Bill Putney (To reply by e-mail, replace the last letter of the alphabet in my adddress with the letter 'x')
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WAAAAAAAAA!!!!! WAAAAAAA!!!! STUpid cry babies! :)
A Google search found two serious fires, happening on the same day, one fire causing death and the other perhaps a million dollars damage as a result of servicing in-the-tank fuel pumps. Had these fuel pumps been placed externally, as the usual and proven practice for more than 70 years, these accidents would have been prevented. Legislation is badly needed to address this serious design deficiency as professional mechanics as well as amateurs are exposed to deadly danger by a totally unnecessary fuel system configuration. In the meantime, lawyers should file a class action as all manufacturers are currently using dangerous in-tank pumps and millions of cars are affected. This suit is worth billions and billions. At the very least, all cars should be retrofitted with new tanks and external pumps by mechanics wearing fire suits and guarded by fire crews. The changeover will save hundreds of lives and much damages while costing much deserved hundreds of millions of dollars of expense to the responsible capitalist titans, all of whom are totally devoid of industrial ethics.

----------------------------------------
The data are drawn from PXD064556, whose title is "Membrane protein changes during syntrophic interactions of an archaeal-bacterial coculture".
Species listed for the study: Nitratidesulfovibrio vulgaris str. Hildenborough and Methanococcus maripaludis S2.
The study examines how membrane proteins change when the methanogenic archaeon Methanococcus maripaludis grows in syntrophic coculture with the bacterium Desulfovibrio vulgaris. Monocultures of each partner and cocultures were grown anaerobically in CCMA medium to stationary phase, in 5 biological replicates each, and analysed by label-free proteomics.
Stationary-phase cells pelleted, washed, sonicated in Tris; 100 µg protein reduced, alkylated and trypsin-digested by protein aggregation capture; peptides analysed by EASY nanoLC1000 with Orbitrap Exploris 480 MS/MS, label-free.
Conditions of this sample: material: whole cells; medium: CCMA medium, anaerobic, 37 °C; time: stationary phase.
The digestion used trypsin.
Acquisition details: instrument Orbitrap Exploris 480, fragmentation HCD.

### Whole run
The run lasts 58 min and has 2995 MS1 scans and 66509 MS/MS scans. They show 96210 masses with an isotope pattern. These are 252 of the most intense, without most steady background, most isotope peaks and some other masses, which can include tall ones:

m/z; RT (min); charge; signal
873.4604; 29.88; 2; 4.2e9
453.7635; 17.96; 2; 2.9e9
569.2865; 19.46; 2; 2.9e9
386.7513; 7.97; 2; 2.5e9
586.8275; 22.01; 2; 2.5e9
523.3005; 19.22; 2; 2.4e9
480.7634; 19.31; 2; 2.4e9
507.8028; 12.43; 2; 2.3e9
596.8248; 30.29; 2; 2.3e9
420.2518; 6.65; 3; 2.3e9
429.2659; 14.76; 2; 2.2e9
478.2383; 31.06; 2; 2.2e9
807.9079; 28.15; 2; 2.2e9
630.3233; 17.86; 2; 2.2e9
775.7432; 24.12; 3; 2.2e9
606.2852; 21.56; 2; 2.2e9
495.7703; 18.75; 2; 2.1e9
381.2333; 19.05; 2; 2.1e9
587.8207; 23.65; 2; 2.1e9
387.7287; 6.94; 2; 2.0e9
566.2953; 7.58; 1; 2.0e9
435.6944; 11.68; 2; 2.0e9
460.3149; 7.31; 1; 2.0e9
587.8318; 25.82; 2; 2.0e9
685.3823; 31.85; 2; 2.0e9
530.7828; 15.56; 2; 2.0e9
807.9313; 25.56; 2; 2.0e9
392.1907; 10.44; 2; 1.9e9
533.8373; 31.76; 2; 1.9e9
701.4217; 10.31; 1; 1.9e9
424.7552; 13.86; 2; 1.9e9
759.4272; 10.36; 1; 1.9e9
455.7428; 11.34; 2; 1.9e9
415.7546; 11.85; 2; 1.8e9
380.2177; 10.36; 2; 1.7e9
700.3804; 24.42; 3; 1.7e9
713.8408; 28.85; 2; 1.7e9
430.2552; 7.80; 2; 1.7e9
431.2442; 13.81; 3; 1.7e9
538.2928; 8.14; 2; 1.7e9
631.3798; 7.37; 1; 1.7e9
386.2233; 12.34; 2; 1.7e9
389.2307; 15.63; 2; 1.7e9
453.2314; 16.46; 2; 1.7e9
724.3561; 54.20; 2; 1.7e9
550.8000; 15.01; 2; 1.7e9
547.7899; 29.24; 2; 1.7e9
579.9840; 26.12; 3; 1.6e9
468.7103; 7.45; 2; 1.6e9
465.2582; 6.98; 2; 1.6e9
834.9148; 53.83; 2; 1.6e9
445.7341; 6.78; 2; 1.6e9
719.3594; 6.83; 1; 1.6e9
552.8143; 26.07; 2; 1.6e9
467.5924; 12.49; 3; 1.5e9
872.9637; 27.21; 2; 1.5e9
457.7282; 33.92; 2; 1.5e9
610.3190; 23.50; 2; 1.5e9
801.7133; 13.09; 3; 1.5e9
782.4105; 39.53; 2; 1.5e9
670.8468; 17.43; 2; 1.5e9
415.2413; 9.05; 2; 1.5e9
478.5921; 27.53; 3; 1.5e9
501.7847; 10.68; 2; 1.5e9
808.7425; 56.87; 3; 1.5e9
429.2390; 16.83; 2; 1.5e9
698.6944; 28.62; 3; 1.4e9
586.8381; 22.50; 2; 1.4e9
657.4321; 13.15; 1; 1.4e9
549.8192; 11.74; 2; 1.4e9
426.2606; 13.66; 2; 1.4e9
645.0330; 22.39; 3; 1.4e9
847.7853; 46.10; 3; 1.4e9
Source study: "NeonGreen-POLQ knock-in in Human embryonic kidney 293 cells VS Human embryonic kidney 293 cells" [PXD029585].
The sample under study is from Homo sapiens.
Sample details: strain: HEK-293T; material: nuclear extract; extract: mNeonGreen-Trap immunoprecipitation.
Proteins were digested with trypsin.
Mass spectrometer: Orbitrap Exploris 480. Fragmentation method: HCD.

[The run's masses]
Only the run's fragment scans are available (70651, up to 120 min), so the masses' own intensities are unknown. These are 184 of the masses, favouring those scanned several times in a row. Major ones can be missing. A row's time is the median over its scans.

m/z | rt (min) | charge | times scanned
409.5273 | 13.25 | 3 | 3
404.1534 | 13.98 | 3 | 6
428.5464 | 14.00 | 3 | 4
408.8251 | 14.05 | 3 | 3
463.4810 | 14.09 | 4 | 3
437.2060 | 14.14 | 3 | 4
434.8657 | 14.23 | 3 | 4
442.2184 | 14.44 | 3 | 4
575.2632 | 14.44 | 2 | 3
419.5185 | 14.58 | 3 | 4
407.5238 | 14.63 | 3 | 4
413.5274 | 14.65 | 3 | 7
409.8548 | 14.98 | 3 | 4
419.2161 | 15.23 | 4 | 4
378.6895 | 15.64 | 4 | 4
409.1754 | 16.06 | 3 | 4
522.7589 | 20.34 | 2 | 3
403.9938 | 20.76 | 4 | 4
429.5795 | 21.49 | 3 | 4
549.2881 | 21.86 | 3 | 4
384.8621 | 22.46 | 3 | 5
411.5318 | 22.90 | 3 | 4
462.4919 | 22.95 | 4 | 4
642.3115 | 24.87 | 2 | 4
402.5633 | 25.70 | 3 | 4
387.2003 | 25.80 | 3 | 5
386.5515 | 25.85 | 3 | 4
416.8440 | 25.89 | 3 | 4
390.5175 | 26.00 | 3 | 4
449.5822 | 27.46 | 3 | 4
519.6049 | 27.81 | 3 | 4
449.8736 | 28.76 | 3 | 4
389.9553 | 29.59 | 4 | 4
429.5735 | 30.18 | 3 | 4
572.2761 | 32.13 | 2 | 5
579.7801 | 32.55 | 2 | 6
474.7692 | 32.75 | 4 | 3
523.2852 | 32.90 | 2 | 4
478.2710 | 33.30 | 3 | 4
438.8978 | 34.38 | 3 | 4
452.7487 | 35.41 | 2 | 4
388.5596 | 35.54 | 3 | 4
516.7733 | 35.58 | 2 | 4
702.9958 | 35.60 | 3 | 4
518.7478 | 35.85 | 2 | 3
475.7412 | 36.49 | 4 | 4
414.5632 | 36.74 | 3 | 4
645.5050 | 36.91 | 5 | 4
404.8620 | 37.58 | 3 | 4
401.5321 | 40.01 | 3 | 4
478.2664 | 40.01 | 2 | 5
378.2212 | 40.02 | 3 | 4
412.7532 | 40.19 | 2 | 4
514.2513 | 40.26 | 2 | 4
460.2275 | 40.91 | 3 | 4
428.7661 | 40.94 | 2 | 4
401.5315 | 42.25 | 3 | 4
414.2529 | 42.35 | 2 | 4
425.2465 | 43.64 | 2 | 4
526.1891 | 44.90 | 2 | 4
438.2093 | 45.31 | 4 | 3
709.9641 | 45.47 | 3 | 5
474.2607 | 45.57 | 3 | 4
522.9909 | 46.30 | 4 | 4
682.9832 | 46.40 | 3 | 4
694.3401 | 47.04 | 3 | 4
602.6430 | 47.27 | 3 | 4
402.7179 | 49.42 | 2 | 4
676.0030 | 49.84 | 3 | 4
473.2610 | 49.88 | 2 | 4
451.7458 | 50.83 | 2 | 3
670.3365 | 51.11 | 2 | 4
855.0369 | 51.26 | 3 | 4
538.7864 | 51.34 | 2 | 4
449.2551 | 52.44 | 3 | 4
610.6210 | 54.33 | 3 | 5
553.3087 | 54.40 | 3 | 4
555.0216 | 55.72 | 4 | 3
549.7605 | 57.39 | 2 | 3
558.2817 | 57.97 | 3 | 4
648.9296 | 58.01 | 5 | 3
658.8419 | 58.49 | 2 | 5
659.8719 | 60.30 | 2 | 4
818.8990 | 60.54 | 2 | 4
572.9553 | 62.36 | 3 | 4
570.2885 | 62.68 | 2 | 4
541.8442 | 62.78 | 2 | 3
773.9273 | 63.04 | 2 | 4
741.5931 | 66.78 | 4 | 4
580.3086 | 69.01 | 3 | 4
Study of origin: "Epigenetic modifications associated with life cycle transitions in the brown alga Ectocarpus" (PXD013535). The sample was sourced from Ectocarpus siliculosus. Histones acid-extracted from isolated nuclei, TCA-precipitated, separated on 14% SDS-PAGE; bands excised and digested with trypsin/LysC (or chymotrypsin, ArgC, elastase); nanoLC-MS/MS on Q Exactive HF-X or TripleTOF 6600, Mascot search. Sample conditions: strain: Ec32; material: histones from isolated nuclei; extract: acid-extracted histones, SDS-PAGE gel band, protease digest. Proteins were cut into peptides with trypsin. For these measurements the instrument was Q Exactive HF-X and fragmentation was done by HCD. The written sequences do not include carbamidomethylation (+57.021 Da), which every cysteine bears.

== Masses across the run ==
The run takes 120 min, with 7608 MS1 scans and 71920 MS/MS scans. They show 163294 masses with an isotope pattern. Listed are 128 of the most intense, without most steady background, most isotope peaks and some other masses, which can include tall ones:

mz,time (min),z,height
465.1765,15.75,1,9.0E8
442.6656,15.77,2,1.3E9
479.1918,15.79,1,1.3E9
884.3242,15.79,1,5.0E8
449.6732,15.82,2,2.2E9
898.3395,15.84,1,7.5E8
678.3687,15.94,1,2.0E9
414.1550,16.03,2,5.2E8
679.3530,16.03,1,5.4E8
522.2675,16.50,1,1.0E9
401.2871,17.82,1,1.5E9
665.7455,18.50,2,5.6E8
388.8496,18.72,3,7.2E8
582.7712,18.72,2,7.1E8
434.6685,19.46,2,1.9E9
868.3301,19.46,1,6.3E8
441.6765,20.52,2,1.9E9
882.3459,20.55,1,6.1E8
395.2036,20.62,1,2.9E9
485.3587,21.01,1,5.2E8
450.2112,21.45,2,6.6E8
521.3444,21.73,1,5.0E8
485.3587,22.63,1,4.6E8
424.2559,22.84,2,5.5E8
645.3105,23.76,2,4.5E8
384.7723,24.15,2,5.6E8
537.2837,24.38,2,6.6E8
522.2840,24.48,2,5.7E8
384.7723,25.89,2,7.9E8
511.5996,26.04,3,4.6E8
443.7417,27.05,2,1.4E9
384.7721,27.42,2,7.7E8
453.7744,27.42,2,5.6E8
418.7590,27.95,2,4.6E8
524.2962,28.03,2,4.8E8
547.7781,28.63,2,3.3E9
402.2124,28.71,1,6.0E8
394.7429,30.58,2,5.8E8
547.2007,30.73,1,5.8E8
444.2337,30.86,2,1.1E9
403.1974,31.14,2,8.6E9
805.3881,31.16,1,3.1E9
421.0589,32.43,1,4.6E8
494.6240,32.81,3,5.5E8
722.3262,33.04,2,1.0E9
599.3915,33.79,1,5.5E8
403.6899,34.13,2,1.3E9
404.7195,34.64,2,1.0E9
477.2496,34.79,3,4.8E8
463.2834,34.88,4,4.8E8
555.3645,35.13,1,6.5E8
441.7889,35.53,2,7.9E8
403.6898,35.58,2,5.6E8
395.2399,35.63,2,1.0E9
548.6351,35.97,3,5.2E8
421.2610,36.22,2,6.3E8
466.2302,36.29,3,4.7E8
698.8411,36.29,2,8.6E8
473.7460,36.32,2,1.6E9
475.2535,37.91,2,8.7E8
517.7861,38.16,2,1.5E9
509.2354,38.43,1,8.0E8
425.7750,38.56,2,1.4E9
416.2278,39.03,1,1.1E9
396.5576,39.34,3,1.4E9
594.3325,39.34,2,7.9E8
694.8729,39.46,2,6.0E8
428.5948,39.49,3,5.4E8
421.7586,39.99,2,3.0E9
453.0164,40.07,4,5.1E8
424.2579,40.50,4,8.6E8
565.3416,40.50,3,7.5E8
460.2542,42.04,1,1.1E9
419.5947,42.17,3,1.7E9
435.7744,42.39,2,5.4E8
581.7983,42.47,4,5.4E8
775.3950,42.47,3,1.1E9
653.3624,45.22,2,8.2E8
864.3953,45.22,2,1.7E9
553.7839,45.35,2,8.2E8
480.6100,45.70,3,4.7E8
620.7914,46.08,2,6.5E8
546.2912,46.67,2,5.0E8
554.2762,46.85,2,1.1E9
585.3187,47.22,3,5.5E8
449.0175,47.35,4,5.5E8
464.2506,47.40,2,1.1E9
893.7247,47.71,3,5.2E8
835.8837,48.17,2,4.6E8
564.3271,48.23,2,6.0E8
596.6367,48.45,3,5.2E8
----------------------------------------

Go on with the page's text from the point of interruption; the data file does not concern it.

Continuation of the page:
News Story One:
Thursday, October 28, 2004 Last updated 4:11 a.m. PT
Inhalation of toxins blamed for Des Moines fire death
THE ASSOCIATED PRESS
DES MOINES, Wash. -- A man who died in a garage fire after gasoline spilled out of a truck that was being repaired died partly from inhaling toxic fumes, investigators said.
David E. Russ, 61, identified Wednesday as the dead man, also had burns on more than 90 percent of his body, investigators in the King County medical examiner's office said.
Russ and two other men was trying to replace the fuel pump on a pickup truck Monday when the leaking fuel caught fire as the trio tried to push the truck out of a detached garage.